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Andrzej Jagodzinski Trio – Chopin (1994)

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Andrzej Jagodzinski Trio – Chopin (1994)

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1. Prelude in E minor
2. Etude in A minor
3. Polonaise in C sharp minor
4. Mazurka in F minor
5. Prelude in C minor
6. Waltz in D flat major
7. Prelude in E minor

Personnel:
* Andrzej Jagodzinski: piano
* Adam Cegielski: bass
* Czeslaw "Maly" Bartkowski: drums

 

If Chopin really was a composer for the right hand only, as Wagner grouchily complained, then perhaps Andrzej Jagodzinski has provided a missing accompaniment. These are not jazzed-up interpretations of Chopin compositions but a set of jazz originals inspired by the great Pole's most evocative pieces. While Jagodzinski takes the melodic and harmonic heart of the Waltz in D flat major, more often he takes nothing more than a mood, or a vague musical shape, and erects his own structure on top of it. As an act of homage, it is profoundly impressive and beautifully executed.

Interestingly and significantly, the Waltz is the only major-key piece in the set. The remainder have a more sombre and questioning tonality that often does - cliché though it is - suggest the blues. The Etude in A-minor has a dark and brooding quality that suggest Tchaikovsky at his most introspective, as is the Polonaise in C minor the key of the 'Moonlight' Sonata's opening movement and of Rachmaninov's darkest Prelude. The C minor Preludefalls almost ideally under fingers for piano player and it is here, about midwaythrough the set and just after the hokey Mazurka, that Jagodzinski really pulls out the stops (wrong keyboard metaphor, I know) and creates a performance of genuine intellectual and emotional penetration. What follows, the Waltz and reprise of the opening E minor Prelude, is inevitably an anti-climax.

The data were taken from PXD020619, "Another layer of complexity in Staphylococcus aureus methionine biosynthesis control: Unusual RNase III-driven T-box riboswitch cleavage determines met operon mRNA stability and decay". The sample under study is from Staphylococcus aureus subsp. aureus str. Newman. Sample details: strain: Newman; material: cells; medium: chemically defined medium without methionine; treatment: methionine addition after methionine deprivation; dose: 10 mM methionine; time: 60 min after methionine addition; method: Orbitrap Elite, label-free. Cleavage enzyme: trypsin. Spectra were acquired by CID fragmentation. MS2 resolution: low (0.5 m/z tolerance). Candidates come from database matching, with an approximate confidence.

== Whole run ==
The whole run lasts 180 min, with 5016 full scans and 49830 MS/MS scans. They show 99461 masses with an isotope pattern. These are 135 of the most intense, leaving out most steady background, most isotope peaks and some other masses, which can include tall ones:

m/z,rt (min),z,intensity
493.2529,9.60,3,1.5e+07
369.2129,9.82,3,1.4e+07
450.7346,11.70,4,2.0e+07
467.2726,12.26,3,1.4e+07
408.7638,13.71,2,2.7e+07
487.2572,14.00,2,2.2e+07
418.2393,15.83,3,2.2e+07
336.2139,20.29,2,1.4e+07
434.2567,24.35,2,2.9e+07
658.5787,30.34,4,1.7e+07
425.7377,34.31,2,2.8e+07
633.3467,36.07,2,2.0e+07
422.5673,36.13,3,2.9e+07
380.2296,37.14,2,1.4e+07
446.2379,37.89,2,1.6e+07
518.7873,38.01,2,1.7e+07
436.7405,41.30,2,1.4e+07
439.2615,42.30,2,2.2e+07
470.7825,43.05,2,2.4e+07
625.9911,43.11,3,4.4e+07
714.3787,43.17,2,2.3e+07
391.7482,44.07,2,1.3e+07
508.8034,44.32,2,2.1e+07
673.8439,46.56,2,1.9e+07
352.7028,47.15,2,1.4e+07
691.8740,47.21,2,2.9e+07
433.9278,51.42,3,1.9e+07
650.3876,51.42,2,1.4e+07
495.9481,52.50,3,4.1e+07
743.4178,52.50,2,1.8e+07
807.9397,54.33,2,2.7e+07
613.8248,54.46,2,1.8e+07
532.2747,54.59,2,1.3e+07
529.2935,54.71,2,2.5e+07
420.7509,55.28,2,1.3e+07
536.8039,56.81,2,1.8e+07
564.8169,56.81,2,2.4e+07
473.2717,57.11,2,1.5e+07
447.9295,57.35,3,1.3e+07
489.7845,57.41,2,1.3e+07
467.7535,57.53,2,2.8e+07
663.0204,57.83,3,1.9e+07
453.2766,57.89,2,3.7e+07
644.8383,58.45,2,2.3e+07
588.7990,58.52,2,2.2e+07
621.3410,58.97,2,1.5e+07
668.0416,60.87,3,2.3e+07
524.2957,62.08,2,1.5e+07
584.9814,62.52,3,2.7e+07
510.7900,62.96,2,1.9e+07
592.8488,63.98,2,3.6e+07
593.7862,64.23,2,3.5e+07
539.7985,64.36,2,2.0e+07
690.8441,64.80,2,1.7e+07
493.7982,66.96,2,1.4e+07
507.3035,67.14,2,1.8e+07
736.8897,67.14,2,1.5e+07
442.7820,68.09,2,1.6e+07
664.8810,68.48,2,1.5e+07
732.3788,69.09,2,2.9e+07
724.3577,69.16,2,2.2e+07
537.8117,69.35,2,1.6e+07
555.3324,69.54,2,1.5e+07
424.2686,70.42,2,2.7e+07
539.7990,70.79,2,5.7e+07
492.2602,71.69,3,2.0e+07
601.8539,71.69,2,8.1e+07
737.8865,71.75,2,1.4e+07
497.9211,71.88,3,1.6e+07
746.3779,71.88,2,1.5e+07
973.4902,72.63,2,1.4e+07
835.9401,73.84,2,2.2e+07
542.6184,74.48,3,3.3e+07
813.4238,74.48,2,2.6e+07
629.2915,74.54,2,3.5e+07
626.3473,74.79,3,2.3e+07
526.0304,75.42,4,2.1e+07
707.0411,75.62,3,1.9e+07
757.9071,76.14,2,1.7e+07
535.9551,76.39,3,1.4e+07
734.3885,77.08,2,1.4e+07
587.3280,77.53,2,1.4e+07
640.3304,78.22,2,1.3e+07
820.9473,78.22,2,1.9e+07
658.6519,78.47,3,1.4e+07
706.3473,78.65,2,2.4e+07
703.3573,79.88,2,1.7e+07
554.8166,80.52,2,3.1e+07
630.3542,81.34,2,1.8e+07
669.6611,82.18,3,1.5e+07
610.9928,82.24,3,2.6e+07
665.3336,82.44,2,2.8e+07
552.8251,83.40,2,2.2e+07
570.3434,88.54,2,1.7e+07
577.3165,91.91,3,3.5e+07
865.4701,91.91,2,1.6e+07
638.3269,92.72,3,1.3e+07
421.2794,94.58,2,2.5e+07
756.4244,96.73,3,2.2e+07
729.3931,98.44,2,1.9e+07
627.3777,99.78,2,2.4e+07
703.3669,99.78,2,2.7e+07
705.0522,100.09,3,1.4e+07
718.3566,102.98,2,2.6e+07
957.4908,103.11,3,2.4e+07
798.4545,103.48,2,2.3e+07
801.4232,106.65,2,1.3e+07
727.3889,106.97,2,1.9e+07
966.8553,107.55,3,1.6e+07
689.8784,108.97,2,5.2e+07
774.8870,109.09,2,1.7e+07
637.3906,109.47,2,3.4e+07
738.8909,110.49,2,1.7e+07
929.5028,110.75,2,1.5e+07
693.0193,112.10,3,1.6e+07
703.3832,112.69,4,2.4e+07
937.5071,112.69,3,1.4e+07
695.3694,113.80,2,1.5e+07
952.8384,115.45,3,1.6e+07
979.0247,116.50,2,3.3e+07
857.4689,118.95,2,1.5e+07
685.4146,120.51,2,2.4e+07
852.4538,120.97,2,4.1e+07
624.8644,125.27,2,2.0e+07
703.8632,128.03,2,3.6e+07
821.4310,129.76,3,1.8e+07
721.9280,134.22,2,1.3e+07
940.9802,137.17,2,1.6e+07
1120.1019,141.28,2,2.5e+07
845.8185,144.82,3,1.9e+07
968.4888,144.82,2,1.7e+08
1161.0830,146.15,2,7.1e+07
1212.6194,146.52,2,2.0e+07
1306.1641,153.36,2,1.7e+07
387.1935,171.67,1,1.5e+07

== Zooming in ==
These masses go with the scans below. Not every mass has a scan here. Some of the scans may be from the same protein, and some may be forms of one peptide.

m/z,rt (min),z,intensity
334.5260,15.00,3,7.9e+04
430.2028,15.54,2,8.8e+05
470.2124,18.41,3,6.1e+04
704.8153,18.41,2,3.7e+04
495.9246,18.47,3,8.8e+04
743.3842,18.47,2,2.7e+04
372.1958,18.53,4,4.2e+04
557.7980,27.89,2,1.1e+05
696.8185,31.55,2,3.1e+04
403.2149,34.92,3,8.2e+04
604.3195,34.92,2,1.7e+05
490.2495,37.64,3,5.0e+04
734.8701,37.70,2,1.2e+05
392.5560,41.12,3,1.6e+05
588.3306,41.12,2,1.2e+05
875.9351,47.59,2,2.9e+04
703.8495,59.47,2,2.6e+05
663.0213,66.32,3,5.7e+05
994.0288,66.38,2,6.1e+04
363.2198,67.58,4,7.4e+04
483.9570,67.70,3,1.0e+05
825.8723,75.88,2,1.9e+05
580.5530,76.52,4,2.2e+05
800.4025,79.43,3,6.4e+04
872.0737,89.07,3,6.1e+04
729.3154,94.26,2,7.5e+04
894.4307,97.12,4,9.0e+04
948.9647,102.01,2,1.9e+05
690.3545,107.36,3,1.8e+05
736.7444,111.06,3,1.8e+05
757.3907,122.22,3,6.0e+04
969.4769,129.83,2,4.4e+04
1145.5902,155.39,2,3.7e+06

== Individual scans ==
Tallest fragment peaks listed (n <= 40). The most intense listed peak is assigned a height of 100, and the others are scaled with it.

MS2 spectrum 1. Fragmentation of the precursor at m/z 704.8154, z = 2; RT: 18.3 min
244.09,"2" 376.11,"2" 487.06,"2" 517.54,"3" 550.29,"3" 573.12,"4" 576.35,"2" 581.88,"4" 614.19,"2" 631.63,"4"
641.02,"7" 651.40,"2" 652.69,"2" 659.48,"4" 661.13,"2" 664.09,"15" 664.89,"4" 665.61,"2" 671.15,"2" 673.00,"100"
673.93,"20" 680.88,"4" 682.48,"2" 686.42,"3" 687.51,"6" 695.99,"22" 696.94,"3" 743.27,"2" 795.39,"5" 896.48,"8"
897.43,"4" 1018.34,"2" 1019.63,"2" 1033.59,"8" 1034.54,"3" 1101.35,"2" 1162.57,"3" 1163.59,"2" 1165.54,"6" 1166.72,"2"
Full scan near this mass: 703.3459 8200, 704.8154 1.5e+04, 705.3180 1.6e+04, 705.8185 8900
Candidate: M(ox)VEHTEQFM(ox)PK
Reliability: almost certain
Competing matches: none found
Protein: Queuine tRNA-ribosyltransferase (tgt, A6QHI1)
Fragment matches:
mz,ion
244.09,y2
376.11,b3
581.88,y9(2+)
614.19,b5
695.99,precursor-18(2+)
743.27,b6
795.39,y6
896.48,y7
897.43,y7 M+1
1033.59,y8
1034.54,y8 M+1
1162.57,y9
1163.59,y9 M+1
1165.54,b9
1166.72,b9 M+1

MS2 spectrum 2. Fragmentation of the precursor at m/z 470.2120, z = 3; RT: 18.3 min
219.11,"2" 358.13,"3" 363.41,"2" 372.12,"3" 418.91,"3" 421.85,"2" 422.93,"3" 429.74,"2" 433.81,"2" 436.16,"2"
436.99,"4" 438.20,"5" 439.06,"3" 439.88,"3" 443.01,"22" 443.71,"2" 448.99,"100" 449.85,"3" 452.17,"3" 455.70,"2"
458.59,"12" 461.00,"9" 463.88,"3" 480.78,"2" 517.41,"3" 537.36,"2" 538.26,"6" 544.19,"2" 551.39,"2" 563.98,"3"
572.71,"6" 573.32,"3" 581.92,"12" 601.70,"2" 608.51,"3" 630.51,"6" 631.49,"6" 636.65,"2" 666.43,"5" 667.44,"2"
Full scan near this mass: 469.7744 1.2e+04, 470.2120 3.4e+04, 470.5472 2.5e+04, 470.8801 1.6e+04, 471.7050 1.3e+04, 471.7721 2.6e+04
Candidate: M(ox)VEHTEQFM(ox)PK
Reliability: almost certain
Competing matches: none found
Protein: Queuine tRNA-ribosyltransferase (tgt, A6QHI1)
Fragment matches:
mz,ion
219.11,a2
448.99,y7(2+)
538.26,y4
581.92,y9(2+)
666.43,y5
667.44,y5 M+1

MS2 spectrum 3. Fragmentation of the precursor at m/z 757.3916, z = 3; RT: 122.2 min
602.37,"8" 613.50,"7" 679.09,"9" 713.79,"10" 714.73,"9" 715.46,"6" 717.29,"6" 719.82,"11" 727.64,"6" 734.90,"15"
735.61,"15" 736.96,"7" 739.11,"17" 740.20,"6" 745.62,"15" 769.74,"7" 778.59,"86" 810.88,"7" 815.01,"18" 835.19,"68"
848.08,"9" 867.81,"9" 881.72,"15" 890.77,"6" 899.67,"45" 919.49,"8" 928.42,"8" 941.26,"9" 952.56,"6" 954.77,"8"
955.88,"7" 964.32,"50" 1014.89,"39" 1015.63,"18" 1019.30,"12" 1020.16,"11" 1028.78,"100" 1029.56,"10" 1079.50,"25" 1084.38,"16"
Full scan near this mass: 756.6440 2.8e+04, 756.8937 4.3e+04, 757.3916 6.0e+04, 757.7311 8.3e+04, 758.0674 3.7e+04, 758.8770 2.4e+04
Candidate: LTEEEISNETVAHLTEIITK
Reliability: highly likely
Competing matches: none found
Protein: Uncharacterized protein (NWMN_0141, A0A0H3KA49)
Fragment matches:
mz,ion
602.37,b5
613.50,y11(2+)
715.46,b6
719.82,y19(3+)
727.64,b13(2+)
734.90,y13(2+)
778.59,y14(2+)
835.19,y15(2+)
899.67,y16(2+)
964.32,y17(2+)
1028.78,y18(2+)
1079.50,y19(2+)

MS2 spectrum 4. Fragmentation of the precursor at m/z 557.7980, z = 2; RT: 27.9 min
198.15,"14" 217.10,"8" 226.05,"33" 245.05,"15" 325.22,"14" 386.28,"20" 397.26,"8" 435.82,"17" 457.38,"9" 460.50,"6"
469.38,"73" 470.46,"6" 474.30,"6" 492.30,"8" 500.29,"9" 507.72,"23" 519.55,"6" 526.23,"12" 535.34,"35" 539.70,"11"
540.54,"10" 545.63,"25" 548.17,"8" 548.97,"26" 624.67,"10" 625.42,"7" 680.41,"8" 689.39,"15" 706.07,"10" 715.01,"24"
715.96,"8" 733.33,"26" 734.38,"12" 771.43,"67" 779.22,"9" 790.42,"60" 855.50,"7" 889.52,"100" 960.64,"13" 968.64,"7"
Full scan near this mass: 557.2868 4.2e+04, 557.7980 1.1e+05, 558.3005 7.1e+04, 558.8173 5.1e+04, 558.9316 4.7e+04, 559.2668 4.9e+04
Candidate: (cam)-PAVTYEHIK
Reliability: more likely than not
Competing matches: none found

In a famous review of the 1930s, the great Neville Cardus suggested that modern piano players had streamlined and polished what was essentially raw and emotional music, turning it into something befitting a conservatory recital hall rather than a concert in the true sense. Jagodzinski and his colleague bassist Adam Cegielski and drummer Czeslaw Bartkowski have made a fascinating piece of music in its own right, but they have also suggested new - or rather old - ways of listening to Chopin. His work is, after all, the acme of piano music and there is a straight line from it to Tatum and Bud Powell, even perhaps Cecil Taylor, Keith Jarrett, and beyond. That lineage makes this an important recording. --- Brian Morton, jagodzinski.art.pl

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Last Updated (Wednesday, 16 July 2014 12:22)

 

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